Nov 10, 2020
India’s twin ambitions to pursue refining expansion while increasingly embracing cleaner fuels is poised to provide global oil majors an enticing opportunity to grow their core businesses and a new-energy customer base needed to make a strategic shift to become integrated energy firms.
The country’s energy plan was the underlying tone at the recent India Energy Forum by CERAWeek, where nearly every global oil major attending the event said the cocktail of opportunities both in the traditional fossil fuel space and in new energy makes the South Asian nation, where energy consumption is far below the world average, an attractive proposition.
At the recently concluded three-day event, Abu Dhabi National Oil Co. pledged to expand participation in India’s strategic petroleum reserves; Petronas said India was high on its list of priorities, both in the fossil fuel and new energy space, such as solar; Saudi Aramco made its intentions clear that India could be a potential market for its blue ammonia trial shipments in the future; and BP reiterated it was planning to play a much bigger role across India’s energy transition, including in renewables.
“India is set to nearly double its energy consumption over the long-term,” Prime Minister Narendra Modi told the virtual forum. “Our energy sector will be growth-centric, industry friendly and environment-conscious.”
Modi said plans are in place to grow the country’s refining capacity from about 250 million mt/year currently to 400 million mt/year by 2025.
The comments on oil sector growth echoed views from Petronas CEO Tengku Muhammad Taufik, who said the company will be pursuing most of its oil and gas projects using more cost-effective and cleaner processes, as it strongly believes the fuels will have a major role to play for at least the next three decades.
“Even in the most green of scenarios, oil and gas will still constitute half of the energy basket,” he said. “We still believe there is life in this business; and not only life, there is promise in it. The only harsh thing is that we need to produce it more cost effectively and cleaner.”
While some analysts doubt India will be able to expand its refining capacity at the pace highlighted by Modi, they were unanimous in the view the country’s refining expansion was far from over, which could provide an opportunity to global oil firms not only to sell incremental crude volumes but also to consider taking stake in projects.
For India to achieve its overall energy ambitions, Modi said India will need to accelerate the move toward gas, promote cleaner use of fossil fuels such, boost reliance on domestic resources for driving biofuels, and embrace fuels such as hydrogen.
Go deeper: India’s oil and gas regulator on policy reform and energy transition fuels
While oil suppliers bet India will remain a promising market for their crude for decades to come, they are getting increasing aware a bigger pace of growth will happen in areas other than oil, such as gas, renewables and hydrogen. And as India tries to recover from the COVID-19 crisis, officials said the pandemic has presented India an opportunity to prioritize its transition toward a low-carbon economy.
There’s expectation India could attach green growth conditions to recovery packages, while offering increased policy support for investments in infrastructure, fuels and technology that would accelerate energy transition while creating growth and jobs.
As a result, it’s getting increasingly tough for the oil companies to ignore the new energy space.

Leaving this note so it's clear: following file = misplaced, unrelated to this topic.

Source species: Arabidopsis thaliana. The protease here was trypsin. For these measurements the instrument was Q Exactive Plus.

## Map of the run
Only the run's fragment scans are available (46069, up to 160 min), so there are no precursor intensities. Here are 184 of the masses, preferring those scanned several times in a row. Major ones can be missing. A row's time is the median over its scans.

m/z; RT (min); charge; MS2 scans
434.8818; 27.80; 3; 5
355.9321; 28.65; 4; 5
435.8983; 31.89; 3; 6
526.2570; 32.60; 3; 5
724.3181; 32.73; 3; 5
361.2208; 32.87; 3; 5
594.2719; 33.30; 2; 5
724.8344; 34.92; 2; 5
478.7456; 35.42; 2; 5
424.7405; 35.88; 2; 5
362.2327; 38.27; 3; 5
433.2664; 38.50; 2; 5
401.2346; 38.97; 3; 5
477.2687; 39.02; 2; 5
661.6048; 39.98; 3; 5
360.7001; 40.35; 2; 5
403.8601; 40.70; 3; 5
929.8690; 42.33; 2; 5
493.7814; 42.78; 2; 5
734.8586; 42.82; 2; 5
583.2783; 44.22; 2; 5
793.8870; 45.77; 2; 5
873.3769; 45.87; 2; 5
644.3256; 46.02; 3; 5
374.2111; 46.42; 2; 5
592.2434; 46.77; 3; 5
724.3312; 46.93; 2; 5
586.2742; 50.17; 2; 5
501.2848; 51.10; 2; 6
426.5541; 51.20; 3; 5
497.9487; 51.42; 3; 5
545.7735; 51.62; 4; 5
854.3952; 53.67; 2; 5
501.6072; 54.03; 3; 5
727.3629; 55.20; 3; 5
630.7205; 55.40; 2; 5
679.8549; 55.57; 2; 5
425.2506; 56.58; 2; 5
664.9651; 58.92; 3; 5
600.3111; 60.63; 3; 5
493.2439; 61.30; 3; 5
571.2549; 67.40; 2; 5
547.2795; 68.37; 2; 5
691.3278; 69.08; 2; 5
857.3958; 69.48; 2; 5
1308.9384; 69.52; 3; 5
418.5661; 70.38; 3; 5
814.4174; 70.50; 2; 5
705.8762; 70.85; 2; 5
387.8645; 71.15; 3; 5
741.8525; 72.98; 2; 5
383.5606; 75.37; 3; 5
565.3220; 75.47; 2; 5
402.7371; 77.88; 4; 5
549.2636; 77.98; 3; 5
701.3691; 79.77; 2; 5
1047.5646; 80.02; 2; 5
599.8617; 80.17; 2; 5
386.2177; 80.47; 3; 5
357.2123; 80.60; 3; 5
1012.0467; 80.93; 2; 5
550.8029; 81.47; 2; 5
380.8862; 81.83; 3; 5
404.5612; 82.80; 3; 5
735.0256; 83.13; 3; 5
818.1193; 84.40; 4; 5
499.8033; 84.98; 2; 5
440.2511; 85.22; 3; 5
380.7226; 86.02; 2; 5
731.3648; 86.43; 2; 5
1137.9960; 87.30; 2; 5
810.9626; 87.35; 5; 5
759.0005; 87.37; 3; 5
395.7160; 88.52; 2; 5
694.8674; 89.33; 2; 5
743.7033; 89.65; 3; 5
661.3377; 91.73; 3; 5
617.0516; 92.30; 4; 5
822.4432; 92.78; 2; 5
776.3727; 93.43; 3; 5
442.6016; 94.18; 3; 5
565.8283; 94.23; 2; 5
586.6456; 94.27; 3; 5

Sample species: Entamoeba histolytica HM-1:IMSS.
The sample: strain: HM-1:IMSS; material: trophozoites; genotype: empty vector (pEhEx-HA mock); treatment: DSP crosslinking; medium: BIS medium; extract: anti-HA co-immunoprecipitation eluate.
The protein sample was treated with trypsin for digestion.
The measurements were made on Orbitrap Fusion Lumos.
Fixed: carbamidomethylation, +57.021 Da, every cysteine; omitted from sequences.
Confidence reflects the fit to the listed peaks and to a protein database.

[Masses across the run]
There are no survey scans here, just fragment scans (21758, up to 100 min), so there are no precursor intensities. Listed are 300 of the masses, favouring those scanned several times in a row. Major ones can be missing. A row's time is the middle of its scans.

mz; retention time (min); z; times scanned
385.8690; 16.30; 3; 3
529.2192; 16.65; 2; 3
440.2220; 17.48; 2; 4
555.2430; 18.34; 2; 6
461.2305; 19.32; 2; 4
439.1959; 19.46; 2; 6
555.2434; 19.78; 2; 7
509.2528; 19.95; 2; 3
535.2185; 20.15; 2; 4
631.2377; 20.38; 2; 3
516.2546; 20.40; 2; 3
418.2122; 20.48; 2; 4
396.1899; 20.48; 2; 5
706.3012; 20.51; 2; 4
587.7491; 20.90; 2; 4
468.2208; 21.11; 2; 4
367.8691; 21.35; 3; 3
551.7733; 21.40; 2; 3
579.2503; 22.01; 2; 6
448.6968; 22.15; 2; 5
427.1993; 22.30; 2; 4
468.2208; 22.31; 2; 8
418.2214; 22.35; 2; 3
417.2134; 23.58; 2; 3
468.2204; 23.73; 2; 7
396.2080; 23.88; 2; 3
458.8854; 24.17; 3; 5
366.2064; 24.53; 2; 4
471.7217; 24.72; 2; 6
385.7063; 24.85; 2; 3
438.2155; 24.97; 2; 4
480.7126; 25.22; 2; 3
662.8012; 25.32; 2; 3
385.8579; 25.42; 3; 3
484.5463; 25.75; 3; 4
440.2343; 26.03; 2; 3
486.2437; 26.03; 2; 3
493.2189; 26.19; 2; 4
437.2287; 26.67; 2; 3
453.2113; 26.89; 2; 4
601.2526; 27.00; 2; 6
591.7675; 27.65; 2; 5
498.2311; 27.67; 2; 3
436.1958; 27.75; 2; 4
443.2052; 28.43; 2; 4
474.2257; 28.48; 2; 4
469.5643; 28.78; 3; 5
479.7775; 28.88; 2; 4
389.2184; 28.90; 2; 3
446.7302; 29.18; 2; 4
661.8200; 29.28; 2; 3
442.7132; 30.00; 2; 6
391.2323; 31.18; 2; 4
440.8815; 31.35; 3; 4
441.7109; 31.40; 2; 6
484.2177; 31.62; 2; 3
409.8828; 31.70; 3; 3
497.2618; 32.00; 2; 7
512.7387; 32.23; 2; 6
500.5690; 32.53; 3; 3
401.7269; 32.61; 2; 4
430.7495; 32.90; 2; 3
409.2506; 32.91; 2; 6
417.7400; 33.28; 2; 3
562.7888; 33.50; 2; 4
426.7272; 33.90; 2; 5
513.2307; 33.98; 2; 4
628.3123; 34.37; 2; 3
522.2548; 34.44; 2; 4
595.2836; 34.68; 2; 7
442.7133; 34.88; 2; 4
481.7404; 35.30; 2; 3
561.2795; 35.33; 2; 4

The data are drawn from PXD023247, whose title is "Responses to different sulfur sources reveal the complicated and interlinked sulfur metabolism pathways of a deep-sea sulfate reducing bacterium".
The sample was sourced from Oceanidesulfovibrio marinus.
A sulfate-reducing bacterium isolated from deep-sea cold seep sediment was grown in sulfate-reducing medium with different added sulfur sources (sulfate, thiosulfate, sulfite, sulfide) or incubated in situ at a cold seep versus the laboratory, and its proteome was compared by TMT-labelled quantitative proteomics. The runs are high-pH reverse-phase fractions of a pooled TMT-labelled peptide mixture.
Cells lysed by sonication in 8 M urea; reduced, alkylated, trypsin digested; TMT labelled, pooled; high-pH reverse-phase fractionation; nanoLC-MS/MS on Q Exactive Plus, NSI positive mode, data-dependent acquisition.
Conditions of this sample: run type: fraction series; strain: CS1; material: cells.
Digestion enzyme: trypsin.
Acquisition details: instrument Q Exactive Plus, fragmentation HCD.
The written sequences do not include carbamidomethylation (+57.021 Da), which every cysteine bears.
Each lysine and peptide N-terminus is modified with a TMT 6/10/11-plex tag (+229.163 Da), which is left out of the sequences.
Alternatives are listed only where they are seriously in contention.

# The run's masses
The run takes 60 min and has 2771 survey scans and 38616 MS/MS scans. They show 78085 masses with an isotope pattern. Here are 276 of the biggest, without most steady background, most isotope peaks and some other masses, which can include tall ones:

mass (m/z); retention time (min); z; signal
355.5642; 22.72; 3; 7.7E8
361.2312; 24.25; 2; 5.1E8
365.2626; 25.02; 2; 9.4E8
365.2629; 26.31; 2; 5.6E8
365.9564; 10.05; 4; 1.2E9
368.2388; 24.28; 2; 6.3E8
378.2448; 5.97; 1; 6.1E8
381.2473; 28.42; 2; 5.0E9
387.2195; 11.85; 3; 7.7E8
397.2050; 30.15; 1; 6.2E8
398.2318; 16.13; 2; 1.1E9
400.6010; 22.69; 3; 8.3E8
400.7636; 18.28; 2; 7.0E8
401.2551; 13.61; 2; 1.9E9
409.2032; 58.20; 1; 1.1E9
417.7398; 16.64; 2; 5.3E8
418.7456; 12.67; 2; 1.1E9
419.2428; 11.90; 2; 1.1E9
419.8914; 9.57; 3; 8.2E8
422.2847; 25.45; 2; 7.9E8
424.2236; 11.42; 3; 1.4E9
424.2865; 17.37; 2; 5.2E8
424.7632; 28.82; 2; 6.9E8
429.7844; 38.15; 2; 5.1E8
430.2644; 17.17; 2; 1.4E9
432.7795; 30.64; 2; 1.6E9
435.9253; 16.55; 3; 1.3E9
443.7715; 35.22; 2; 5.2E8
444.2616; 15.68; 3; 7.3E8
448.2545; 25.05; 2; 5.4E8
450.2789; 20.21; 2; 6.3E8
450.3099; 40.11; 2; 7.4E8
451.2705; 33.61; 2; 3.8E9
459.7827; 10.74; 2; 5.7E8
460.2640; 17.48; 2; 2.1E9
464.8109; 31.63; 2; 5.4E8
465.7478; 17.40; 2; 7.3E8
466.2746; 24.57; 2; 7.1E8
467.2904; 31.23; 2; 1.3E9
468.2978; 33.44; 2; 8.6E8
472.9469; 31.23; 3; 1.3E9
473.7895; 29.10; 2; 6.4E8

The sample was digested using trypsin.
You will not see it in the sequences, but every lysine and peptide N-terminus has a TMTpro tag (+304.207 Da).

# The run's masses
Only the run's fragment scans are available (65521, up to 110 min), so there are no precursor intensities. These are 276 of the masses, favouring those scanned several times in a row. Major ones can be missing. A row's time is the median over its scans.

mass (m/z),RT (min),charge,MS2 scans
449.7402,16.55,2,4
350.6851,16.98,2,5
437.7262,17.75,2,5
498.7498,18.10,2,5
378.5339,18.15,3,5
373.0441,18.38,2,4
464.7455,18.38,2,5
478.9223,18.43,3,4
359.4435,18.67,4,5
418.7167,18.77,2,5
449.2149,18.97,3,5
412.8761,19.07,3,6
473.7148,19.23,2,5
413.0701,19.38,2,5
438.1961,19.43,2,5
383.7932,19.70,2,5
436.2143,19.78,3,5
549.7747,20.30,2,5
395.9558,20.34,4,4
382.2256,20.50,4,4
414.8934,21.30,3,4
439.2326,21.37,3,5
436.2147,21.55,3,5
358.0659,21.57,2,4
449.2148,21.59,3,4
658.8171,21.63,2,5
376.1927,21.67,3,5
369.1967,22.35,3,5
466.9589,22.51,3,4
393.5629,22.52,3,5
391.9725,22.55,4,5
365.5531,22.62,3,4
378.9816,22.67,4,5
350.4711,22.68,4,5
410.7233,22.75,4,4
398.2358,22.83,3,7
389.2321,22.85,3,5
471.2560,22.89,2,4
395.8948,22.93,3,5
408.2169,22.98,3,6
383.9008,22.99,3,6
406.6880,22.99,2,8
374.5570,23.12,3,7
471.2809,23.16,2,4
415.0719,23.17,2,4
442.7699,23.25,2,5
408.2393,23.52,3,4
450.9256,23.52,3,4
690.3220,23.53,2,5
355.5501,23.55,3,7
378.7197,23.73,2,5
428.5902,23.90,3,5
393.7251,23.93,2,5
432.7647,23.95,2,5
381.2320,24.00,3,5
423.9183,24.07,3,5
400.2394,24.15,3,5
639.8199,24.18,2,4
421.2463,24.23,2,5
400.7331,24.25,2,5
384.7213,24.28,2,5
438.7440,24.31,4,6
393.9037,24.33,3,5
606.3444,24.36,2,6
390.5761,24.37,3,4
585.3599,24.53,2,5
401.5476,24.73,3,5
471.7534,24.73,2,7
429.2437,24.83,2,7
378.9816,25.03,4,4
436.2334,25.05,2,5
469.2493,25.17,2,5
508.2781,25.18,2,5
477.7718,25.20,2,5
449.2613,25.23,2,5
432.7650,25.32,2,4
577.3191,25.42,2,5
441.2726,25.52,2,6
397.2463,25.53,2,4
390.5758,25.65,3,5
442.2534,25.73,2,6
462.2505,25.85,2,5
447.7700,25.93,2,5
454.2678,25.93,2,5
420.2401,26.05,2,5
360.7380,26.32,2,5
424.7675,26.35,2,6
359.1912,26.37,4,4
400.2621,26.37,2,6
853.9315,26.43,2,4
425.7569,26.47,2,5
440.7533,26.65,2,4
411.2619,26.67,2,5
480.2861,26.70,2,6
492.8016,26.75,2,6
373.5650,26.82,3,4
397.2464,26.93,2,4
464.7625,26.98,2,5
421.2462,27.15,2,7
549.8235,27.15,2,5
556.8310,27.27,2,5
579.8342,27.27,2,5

Bashir Dabbousi, director of technology strategy and planning at Saudi Aramco, told the forum India provided a solid business opportunity to expand cooperation in the hydrogen space.
The first blue ammonia cargo of 40 mt was recently shipped from Saudi Arabia to Japan to be used for power generation. Japan has started a series of test runs to burn the blue ammonia, beginning with co-burning at a gas turbine as part of a pilot project.
India also provided a solid potential to ship similar cargoes, Dabbousi said, a sign Aramco will be looking at India to expand its footprint beyond oil.
“This is very important for Saudi Aramco as India is a very important customer of Saudi Aramco and provides similar opportunities to grow our business there,” Dabbousi said.
At the forum, BP CEO Bernard Looney praised India’s gas market reform progress as the company prepares to start up some of its gas projects in which Reliance Industries is a partner.
While BP expects to reduce its upstream oil and gas production by 40% globally in the coming decade, Looney said its KG D6 gas investments fitted with a strategy of maintaining “resilient” hydrocarbon activity, noting India’s plans to increase the share of gas in its energy mix from 6% currently to 15% by 2030.
But Looney said more needs to be done to remove internal barriers, echoing views of some analysts who have said authorities will have to go further to deliver on plans to reduce the economy’s carbon intensity, for example, by removing gas price ceilings and introducing a unified pipeline tariff structure.
Petronas’ Taufik said the company saw gas as a transition fuel.
“We believe that LNG will play a key role,” he said. “The reality is that Asia-Pacific is still going to be energy intensive in its growth. And LNG, particularly where prices are right now, appears to be a very compelling substitute. India is also a prospective market, with more and more policy leading to switching to LNG.”
Taufik expects India to be one of the largest LNG importers globally by 2030, a proposition attractive enough to build a business model and portfolio in the country to grab a piece of the pie.
Petronas has also made investments in the solar sector in India and is looking for opportunities in other Asian countries in that space. Additionally, India’s push toward embracing electric vehicles had created an opportunity to growth the company’s lubricant business.